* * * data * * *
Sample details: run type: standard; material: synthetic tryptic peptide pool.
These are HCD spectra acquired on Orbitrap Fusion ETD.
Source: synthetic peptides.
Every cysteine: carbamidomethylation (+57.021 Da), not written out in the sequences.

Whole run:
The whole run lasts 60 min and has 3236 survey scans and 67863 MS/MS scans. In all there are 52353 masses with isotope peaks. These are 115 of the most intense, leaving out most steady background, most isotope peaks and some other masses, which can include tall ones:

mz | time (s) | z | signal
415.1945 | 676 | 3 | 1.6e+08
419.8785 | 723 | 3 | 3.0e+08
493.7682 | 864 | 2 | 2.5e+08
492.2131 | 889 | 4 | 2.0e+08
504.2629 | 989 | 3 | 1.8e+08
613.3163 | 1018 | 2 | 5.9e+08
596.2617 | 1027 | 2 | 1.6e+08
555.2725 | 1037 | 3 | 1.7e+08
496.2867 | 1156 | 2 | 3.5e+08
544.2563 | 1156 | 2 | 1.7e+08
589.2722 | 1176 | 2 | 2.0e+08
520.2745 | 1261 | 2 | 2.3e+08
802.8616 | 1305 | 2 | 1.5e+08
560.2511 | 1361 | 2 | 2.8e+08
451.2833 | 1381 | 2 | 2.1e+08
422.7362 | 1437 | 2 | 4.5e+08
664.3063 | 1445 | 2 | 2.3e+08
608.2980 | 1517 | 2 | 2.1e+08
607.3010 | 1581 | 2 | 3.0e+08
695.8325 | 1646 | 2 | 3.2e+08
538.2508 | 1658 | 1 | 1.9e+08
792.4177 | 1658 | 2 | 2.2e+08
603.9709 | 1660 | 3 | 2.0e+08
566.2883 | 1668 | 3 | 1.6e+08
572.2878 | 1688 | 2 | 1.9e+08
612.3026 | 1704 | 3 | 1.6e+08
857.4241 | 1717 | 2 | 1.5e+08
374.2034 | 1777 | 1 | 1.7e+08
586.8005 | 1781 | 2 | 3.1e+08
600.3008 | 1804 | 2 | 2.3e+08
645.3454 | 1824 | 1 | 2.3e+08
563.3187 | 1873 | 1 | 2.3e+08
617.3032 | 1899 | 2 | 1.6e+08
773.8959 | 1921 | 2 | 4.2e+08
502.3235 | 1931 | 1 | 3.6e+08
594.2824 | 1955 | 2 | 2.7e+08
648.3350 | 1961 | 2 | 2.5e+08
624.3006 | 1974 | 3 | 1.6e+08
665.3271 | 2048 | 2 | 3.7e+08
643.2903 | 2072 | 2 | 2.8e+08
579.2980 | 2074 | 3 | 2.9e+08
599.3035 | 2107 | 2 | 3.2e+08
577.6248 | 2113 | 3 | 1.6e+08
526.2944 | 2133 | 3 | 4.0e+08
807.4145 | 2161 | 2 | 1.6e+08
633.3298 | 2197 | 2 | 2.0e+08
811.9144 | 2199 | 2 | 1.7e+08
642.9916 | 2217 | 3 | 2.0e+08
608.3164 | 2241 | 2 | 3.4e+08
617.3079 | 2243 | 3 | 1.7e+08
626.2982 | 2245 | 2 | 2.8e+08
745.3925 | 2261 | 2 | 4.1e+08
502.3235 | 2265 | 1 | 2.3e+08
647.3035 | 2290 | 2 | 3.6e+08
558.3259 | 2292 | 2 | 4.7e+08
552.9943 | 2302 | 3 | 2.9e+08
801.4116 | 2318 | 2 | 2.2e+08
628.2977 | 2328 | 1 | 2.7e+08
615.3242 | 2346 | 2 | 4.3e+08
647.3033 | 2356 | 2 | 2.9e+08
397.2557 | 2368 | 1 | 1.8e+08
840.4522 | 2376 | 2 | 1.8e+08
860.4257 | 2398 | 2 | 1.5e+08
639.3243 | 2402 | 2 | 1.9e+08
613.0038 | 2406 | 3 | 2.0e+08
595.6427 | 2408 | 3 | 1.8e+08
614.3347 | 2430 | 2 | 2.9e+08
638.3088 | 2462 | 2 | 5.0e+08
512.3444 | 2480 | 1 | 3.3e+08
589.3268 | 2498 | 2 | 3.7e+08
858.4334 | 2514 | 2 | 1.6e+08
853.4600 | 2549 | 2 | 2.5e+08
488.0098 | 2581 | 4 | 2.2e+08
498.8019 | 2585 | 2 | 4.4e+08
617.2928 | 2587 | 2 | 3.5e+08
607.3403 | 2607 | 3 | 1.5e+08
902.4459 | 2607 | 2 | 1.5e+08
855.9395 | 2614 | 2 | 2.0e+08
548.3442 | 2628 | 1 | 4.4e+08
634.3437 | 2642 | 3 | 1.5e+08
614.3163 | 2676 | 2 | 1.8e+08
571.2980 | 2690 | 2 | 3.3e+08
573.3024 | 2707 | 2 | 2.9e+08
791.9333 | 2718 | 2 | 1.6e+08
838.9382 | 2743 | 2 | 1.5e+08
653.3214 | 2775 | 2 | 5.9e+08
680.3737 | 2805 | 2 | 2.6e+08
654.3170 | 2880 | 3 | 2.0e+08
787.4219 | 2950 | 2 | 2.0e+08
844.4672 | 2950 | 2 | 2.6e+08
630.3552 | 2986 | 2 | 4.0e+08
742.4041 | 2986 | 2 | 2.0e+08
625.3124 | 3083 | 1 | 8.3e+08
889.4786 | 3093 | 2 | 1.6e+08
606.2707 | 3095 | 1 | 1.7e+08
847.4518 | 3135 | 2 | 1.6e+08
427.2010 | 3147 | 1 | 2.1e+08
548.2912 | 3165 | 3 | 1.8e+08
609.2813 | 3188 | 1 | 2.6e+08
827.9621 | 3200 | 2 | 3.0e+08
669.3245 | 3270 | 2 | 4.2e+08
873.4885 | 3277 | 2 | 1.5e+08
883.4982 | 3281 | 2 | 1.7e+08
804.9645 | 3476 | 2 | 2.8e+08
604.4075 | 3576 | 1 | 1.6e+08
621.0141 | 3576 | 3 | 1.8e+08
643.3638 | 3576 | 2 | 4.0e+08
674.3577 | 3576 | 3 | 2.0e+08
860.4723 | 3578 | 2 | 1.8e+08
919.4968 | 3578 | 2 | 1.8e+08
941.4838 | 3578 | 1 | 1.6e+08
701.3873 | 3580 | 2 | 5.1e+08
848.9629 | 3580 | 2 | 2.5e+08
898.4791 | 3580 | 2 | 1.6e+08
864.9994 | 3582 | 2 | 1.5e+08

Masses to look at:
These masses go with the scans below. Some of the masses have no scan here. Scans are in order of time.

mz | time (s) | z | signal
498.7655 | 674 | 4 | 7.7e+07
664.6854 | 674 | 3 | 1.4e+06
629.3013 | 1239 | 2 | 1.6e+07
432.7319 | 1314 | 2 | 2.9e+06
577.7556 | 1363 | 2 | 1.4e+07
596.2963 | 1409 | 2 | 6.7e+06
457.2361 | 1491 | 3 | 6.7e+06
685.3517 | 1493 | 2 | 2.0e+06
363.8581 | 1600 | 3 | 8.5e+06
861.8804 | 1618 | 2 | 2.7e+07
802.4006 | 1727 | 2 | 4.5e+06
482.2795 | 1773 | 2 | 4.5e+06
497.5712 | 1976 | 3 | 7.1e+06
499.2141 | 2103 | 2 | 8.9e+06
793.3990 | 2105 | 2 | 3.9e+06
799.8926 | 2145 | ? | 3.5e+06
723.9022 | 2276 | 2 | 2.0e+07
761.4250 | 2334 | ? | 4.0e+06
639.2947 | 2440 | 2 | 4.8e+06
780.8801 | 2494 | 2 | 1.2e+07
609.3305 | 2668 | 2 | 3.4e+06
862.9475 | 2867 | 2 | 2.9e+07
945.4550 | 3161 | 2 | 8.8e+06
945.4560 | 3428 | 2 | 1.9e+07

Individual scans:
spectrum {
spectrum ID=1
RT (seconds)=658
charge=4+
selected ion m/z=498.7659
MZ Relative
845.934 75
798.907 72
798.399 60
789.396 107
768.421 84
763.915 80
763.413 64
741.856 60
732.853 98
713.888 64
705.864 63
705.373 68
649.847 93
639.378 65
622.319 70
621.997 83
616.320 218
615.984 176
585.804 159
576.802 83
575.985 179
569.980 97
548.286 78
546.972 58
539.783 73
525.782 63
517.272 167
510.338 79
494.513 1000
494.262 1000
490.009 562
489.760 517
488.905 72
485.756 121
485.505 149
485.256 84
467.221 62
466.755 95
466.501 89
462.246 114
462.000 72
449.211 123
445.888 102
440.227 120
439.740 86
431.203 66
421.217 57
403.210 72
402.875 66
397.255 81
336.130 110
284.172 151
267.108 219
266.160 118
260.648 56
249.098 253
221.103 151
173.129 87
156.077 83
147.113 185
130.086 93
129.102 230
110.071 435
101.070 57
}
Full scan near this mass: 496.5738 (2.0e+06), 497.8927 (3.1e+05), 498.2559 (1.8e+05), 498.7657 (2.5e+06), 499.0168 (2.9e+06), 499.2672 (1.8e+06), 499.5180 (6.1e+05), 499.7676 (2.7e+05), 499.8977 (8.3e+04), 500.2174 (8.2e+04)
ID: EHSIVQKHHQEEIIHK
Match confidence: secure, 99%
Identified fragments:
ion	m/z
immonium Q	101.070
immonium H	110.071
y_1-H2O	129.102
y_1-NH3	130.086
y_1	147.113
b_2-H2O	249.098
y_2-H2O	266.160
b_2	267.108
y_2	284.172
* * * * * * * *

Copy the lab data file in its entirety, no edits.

Sample details: run type: standard; material: synthetic tryptic peptide pool.
These are HCD spectra acquired on Orbitrap Fusion ETD.
Source: synthetic peptides.
Every cysteine: carbamidomethylation (+57.021 Da), not written out in the sequences.

Whole run:
The whole run lasts 60 min and has 3236 survey scans and 67863 MS/MS scans. In all there are 52353 masses with isotope peaks. These are 115 of the most intense, leaving out most steady background, most isotope peaks and some other masses, which can include tall ones:

mz | time (s) | z | signal
415.1945 | 676 | 3 | 1.6e+08
419.8785 | 723 | 3 | 3.0e+08
493.7682 | 864 | 2 | 2.5e+08
492.2131 | 889 | 4 | 2.0e+08
504.2629 | 989 | 3 | 1.8e+08
613.3163 | 1018 | 2 | 5.9e+08
596.2617 | 1027 | 2 | 1.6e+08
555.2725 | 1037 | 3 | 1.7e+08
496.2867 | 1156 | 2 | 3.5e+08
544.2563 | 1156 | 2 | 1.7e+08
589.2722 | 1176 | 2 | 2.0e+08
520.2745 | 1261 | 2 | 2.3e+08
802.8616 | 1305 | 2 | 1.5e+08
560.2511 | 1361 | 2 | 2.8e+08
451.2833 | 1381 | 2 | 2.1e+08
422.7362 | 1437 | 2 | 4.5e+08
664.3063 | 1445 | 2 | 2.3e+08
608.2980 | 1517 | 2 | 2.1e+08
607.3010 | 1581 | 2 | 3.0e+08
695.8325 | 1646 | 2 | 3.2e+08
538.2508 | 1658 | 1 | 1.9e+08
792.4177 | 1658 | 2 | 2.2e+08
603.9709 | 1660 | 3 | 2.0e+08
566.2883 | 1668 | 3 | 1.6e+08
572.2878 | 1688 | 2 | 1.9e+08
612.3026 | 1704 | 3 | 1.6e+08
857.4241 | 1717 | 2 | 1.5e+08
374.2034 | 1777 | 1 | 1.7e+08
586.8005 | 1781 | 2 | 3.1e+08
600.3008 | 1804 | 2 | 2.3e+08
645.3454 | 1824 | 1 | 2.3e+08
563.3187 | 1873 | 1 | 2.3e+08
617.3032 | 1899 | 2 | 1.6e+08
773.8959 | 1921 | 2 | 4.2e+08
502.3235 | 1931 | 1 | 3.6e+08
594.2824 | 1955 | 2 | 2.7e+08
648.3350 | 1961 | 2 | 2.5e+08
624.3006 | 1974 | 3 | 1.6e+08
665.3271 | 2048 | 2 | 3.7e+08
643.2903 | 2072 | 2 | 2.8e+08
579.2980 | 2074 | 3 | 2.9e+08
599.3035 | 2107 | 2 | 3.2e+08
577.6248 | 2113 | 3 | 1.6e+08
526.2944 | 2133 | 3 | 4.0e+08
807.4145 | 2161 | 2 | 1.6e+08
633.3298 | 2197 | 2 | 2.0e+08
811.9144 | 2199 | 2 | 1.7e+08
642.9916 | 2217 | 3 | 2.0e+08
608.3164 | 2241 | 2 | 3.4e+08
617.3079 | 2243 | 3 | 1.7e+08
626.2982 | 2245 | 2 | 2.8e+08
745.3925 | 2261 | 2 | 4.1e+08
502.3235 | 2265 | 1 | 2.3e+08
647.3035 | 2290 | 2 | 3.6e+08
558.3259 | 2292 | 2 | 4.7e+08
552.9943 | 2302 | 3 | 2.9e+08
801.4116 | 2318 | 2 | 2.2e+08
628.2977 | 2328 | 1 | 2.7e+08
615.3242 | 2346 | 2 | 4.3e+08
647.3033 | 2356 | 2 | 2.9e+08
397.2557 | 2368 | 1 | 1.8e+08
840.4522 | 2376 | 2 | 1.8e+08
860.4257 | 2398 | 2 | 1.5e+08
639.3243 | 2402 | 2 | 1.9e+08
613.0038 | 2406 | 3 | 2.0e+08
595.6427 | 2408 | 3 | 1.8e+08
614.3347 | 2430 | 2 | 2.9e+08
638.3088 | 2462 | 2 | 5.0e+08
512.3444 | 2480 | 1 | 3.3e+08
589.3268 | 2498 | 2 | 3.7e+08
858.4334 | 2514 | 2 | 1.6e+08
853.4600 | 2549 | 2 | 2.5e+08
488.0098 | 2581 | 4 | 2.2e+08
498.8019 | 2585 | 2 | 4.4e+08
617.2928 | 2587 | 2 | 3.5e+08
607.3403 | 2607 | 3 | 1.5e+08
902.4459 | 2607 | 2 | 1.5e+08
855.9395 | 2614 | 2 | 2.0e+08
548.3442 | 2628 | 1 | 4.4e+08
634.3437 | 2642 | 3 | 1.5e+08
614.3163 | 2676 | 2 | 1.8e+08
571.2980 | 2690 | 2 | 3.3e+08
573.3024 | 2707 | 2 | 2.9e+08
791.9333 | 2718 | 2 | 1.6e+08
838.9382 | 2743 | 2 | 1.5e+08
653.3214 | 2775 | 2 | 5.9e+08
680.3737 | 2805 | 2 | 2.6e+08
654.3170 | 2880 | 3 | 2.0e+08
787.4219 | 2950 | 2 | 2.0e+08
844.4672 | 2950 | 2 | 2.6e+08
630.3552 | 2986 | 2 | 4.0e+08
742.4041 | 2986 | 2 | 2.0e+08
625.3124 | 3083 | 1 | 8.3e+08
889.4786 | 3093 | 2 | 1.6e+08
606.2707 | 3095 | 1 | 1.7e+08
847.4518 | 3135 | 2 | 1.6e+08
427.2010 | 3147 | 1 | 2.1e+08
548.2912 | 3165 | 3 | 1.8e+08
609.2813 | 3188 | 1 | 2.6e+08
827.9621 | 3200 | 2 | 3.0e+08
669.3245 | 3270 | 2 | 4.2e+08
873.4885 | 3277 | 2 | 1.5e+08
883.4982 | 3281 | 2 | 1.7e+08
804.9645 | 3476 | 2 | 2.8e+08
604.4075 | 3576 | 1 | 1.6e+08
621.0141 | 3576 | 3 | 1.8e+08
643.3638 | 3576 | 2 | 4.0e+08
674.3577 | 3576 | 3 | 2.0e+08
860.4723 | 3578 | 2 | 1.8e+08
919.4968 | 3578 | 2 | 1.8e+08
941.4838 | 3578 | 1 | 1.6e+08
701.3873 | 3580 | 2 | 5.1e+08
848.9629 | 3580 | 2 | 2.5e+08
898.4791 | 3580 | 2 | 1.6e+08
864.9994 | 3582 | 2 | 1.5e+08

Masses to look at:
These masses go with the scans below. Some of the masses have no scan here. Scans are in order of time.

mz | time (s) | z | signal
498.7655 | 674 | 4 | 7.7e+07
664.6854 | 674 | 3 | 1.4e+06
629.3013 | 1239 | 2 | 1.6e+07
432.7319 | 1314 | 2 | 2.9e+06
577.7556 | 1363 | 2 | 1.4e+07
596.2963 | 1409 | 2 | 6.7e+06
457.2361 | 1491 | 3 | 6.7e+06
685.3517 | 1493 | 2 | 2.0e+06
363.8581 | 1600 | 3 | 8.5e+06
861.8804 | 1618 | 2 | 2.7e+07
802.4006 | 1727 | 2 | 4.5e+06
482.2795 | 1773 | 2 | 4.5e+06
497.5712 | 1976 | 3 | 7.1e+06
499.2141 | 2103 | 2 | 8.9e+06
793.3990 | 2105 | 2 | 3.9e+06
799.8926 | 2145 | ? | 3.5e+06
723.9022 | 2276 | 2 | 2.0e+07
761.4250 | 2334 | ? | 4.0e+06
639.2947 | 2440 | 2 | 4.8e+06
780.8801 | 2494 | 2 | 1.2e+07
609.3305 | 2668 | 2 | 3.4e+06
862.9475 | 2867 | 2 | 2.9e+07
945.4550 | 3161 | 2 | 8.8e+06
945.4560 | 3428 | 2 | 1.9e+07

Individual scans:
spectrum {
spectrum ID=1
RT (seconds)=658
charge=4+
selected ion m/z=498.7659
MZ Relative
845.934 75
798.907 72
798.399 60
789.396 107
768.421 84
763.915 80
763.413 64
741.856 60
732.853 98
713.888 64
705.864 63
705.373 68
649.847 93
639.378 65
622.319 70
621.997 83
616.320 218
615.984 176
585.804 159
576.802 83
575.985 179
569.980 97
548.286 78
546.972 58
539.783 73
525.782 63
517.272 167
510.338 79
494.513 1000
494.262 1000
490.009 562
489.760 517
488.905 72
485.756 121
485.505 149
485.256 84
467.221 62
466.755 95
466.501 89
462.246 114
462.000 72
449.211 123
445.888 102
440.227 120
439.740 86
431.203 66
421.217 57
403.210 72
402.875 66
397.255 81
336.130 110
284.172 151
267.108 219
266.160 118
260.648 56
249.098 253
221.103 151
173.129 87
156.077 83
147.113 185
130.086 93
129.102 230
110.071 435
101.070 57
}
Full scan near this mass: 496.5738 (2.0e+06), 497.8927 (3.1e+05), 498.2559 (1.8e+05), 498.7657 (2.5e+06), 499.0168 (2.9e+06), 499.2672 (1.8e+06), 499.5180 (6.1e+05), 499.7676 (2.7e+05), 499.8977 (8.3e+04), 500.2174 (8.2e+04)
ID: EHSIVQKHHQEEIIHK
Match confidence: secure, 99%
Identified fragments:
ion	m/z
immonium Q	101.070
immonium H	110.071
y_1-H2O	129.102
y_1-NH3	130.086
y_1	147.113
b_2-H2O	249.098
y_2-H2O	266.160
b_2	267.108
y_2	284.172